The Iowa Polio Stories Project
The All Iowa Reads 2007 book, Jonas Salk and the Conquest of Polio, by Jeffrey Kluger, was the genesis for the Iowa Polio Stories Project.
In 2007, library and private book discussion groups around Iowa gathered to talk about Splendid Solution: Jonas Salk and the Conquest of Polio by Jeffrey Kluger.
The selection was unique in that it was the first non-fiction book the AIR committee had selected since the program began in 2003. It was the impetuous for storytelling and story gathering among Iowans affected by the epidemic. Photos were gathered from hospitals and personal collections, people sent in their polio stories which were added to a Web site, and an Iowa Polio Stories Oral History Project was developed.
A grant from the Roy J. Carver Charitable Trust and funding from the State Library of Iowa were used to hire Kate Scott who coordinated the oral history project. Scott and volunteers were able to interview and tape record the stories of 50 Iowans who were affected by polio personally, who had a family member with polio, or who worked in the medical field during the epidemics. In order to ensure broad geographic scope across the state, several of the oral history interviews in the collection were conducted via telephone. In these cases, the "location of the interview" may not be listed in the individual collection summaries. Others give the name of the town where the actual interview occurred.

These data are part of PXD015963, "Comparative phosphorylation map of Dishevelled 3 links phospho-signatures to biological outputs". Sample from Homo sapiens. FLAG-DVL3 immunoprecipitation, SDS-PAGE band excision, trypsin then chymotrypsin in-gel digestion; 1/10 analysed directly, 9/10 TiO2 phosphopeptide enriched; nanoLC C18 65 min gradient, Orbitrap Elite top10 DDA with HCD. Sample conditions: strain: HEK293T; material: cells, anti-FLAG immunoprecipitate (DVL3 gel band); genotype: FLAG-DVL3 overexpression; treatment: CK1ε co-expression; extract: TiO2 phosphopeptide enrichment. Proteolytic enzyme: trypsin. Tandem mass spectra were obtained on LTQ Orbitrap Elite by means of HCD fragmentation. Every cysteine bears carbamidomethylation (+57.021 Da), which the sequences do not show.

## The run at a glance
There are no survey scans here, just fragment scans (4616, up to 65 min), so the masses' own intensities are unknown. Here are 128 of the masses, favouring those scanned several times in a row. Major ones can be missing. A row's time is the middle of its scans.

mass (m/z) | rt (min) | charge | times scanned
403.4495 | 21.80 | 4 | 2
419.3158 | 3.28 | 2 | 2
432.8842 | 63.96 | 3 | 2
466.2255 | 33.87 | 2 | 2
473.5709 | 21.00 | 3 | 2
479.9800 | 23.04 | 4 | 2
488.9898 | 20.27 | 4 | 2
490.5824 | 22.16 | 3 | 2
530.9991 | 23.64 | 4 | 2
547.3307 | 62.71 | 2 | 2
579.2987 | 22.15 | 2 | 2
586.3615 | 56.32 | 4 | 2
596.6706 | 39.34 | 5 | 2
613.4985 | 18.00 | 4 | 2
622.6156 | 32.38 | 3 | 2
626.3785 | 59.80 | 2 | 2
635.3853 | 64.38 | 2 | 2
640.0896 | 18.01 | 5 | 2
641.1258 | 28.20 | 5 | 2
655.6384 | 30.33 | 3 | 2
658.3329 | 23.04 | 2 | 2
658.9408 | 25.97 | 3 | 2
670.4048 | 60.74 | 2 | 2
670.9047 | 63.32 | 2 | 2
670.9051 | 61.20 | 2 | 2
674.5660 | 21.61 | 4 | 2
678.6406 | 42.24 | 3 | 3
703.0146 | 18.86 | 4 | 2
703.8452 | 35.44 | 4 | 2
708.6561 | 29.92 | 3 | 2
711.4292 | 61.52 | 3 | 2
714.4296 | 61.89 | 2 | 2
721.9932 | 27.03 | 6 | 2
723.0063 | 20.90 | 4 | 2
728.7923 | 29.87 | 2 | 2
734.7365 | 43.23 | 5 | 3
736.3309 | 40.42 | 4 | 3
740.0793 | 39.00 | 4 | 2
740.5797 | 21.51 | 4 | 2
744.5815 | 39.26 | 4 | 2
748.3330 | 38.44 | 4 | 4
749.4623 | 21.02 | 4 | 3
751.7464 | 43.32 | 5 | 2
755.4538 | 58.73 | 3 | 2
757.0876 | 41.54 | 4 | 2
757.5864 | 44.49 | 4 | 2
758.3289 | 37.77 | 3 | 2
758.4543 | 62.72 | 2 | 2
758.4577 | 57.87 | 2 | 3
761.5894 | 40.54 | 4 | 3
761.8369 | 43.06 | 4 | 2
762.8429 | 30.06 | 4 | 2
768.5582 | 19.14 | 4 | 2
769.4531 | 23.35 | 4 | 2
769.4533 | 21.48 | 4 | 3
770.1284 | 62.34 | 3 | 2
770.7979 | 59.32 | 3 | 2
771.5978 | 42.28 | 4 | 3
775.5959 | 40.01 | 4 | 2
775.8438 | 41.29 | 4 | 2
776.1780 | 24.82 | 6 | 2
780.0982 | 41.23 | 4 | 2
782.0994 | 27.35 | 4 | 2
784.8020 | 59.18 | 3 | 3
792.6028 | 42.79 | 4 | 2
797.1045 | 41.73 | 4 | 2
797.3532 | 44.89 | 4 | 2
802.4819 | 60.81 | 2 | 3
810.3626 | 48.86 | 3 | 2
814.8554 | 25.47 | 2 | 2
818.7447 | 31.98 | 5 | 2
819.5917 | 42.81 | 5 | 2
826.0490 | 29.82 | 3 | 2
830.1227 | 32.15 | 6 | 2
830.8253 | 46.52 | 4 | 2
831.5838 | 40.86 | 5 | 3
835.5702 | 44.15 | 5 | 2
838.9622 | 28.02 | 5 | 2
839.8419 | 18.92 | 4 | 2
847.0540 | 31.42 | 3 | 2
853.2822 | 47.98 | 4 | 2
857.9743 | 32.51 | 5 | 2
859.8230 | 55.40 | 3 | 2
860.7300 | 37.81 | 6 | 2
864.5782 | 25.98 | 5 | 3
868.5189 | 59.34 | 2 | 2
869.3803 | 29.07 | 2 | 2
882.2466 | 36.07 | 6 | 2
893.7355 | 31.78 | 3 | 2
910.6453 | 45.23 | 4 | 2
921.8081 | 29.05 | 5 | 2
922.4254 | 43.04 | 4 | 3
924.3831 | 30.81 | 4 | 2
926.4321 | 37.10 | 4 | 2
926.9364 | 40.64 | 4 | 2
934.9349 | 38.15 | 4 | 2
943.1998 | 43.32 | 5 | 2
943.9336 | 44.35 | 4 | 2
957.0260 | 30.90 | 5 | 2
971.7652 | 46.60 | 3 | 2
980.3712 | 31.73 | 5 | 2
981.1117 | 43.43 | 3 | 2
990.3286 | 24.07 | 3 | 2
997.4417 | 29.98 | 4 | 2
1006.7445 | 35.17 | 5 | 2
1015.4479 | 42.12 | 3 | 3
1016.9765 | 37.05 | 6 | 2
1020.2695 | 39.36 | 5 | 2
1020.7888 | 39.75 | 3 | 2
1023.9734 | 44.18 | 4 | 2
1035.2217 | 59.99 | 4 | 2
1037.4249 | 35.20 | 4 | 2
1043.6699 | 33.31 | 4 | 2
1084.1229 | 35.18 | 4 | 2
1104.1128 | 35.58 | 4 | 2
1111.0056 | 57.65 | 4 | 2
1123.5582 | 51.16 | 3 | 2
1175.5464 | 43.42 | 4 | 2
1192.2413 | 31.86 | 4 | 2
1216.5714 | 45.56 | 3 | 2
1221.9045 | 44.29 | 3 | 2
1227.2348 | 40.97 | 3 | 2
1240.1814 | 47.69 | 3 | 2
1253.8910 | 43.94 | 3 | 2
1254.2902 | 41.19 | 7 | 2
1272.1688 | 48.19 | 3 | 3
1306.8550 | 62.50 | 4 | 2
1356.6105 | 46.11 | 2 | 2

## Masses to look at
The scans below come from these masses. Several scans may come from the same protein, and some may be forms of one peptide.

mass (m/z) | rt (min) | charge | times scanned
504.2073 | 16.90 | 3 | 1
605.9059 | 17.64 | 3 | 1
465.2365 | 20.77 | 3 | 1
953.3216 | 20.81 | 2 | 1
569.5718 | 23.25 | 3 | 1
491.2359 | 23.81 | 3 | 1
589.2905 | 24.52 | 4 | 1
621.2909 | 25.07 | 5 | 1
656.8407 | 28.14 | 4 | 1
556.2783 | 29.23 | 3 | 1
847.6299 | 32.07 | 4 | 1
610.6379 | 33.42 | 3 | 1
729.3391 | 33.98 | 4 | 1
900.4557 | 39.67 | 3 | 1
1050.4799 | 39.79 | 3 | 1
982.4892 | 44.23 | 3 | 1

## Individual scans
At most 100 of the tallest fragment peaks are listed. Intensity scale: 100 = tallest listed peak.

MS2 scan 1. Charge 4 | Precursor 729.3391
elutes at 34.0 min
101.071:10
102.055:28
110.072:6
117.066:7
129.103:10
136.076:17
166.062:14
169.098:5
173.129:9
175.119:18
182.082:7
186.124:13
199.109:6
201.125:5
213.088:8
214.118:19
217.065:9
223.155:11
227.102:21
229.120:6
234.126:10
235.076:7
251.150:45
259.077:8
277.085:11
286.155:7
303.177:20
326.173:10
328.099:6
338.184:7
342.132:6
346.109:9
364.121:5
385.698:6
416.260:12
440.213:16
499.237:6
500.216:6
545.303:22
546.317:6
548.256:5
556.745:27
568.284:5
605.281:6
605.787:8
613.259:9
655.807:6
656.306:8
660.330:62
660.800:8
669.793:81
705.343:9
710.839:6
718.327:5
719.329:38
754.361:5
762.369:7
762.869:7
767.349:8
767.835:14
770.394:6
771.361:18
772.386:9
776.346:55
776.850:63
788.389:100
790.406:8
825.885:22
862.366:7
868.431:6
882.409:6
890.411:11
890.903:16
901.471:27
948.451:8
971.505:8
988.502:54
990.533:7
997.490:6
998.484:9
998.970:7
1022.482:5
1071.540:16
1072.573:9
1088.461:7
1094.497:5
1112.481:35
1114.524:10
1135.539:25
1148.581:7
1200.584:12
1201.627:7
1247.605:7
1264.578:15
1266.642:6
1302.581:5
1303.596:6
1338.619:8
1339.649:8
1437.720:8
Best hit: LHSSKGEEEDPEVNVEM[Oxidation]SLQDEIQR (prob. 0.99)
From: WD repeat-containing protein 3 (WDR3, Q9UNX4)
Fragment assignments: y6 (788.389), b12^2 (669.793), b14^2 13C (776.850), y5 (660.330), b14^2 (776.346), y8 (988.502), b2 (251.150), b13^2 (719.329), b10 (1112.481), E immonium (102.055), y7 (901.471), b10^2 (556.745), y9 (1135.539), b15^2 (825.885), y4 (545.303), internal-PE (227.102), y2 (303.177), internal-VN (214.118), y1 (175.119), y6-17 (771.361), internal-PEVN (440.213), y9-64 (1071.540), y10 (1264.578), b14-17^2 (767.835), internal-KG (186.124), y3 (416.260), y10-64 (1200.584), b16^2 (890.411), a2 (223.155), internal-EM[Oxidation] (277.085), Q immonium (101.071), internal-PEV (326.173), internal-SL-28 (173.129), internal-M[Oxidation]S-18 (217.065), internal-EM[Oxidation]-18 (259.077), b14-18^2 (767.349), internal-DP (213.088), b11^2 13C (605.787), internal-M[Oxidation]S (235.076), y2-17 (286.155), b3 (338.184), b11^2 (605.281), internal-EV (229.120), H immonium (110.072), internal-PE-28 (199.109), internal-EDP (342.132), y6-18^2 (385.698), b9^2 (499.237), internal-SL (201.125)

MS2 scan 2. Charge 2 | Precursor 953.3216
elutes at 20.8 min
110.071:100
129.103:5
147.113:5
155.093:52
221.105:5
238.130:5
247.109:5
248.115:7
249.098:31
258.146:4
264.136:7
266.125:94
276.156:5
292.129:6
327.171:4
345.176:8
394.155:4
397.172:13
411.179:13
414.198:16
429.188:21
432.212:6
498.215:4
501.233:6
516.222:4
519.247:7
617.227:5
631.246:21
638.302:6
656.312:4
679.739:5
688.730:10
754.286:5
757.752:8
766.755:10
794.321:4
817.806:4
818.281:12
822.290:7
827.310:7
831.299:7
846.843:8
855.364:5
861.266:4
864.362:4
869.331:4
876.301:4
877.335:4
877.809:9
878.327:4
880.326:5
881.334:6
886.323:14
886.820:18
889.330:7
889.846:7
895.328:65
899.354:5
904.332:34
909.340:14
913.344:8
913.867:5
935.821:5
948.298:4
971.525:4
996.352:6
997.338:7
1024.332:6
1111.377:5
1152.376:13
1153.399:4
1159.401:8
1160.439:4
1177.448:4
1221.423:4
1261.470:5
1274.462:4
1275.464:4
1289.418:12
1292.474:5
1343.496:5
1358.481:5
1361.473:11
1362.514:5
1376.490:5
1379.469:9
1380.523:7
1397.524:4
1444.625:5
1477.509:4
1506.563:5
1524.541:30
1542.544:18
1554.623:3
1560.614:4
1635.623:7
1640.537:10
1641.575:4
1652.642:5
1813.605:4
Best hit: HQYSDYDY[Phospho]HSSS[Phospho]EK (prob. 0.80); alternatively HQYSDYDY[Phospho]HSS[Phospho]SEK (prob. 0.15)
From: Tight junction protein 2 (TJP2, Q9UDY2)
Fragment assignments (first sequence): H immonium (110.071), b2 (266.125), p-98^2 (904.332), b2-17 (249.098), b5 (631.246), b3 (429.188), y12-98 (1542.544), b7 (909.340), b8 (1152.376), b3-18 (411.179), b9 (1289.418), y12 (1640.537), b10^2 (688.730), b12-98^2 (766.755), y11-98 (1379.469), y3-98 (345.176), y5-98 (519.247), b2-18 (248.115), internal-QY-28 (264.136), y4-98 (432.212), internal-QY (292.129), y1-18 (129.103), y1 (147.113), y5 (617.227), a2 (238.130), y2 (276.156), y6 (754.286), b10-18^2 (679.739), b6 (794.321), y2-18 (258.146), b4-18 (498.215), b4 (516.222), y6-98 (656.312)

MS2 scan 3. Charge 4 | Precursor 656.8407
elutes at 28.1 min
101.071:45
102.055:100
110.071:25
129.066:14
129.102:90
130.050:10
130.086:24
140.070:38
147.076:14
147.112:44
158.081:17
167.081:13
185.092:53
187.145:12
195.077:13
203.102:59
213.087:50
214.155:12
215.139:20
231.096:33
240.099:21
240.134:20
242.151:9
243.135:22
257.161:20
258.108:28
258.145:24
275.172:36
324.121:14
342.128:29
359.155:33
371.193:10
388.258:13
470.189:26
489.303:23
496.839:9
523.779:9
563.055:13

"By capturing their voices, this project made it possible to begin documenting and preserving perhaps the most critical, yet overlooked element in this historical narrative," said Scott.
Finding the transcripts and more...
The entire collection of oral histories (approximately 50), including the complete transcripts of those interviewed and the photographs they provided, is available at the State Historical Society of Iowa in Iowa City.
Search the State Historical Society of Iowa's Online Catalog for the stories. Use "polio" as a keyword to find descriptions.
Unfortunately, the collection has not been digitized, however copies of the transcripts can be purchased from the State Historical Library. For information about fees go to http://www.iowahistory.org/libraries/services-and-fees/index.html
For expert information, telephone (319) 335-3916, or e-mail email@example.com.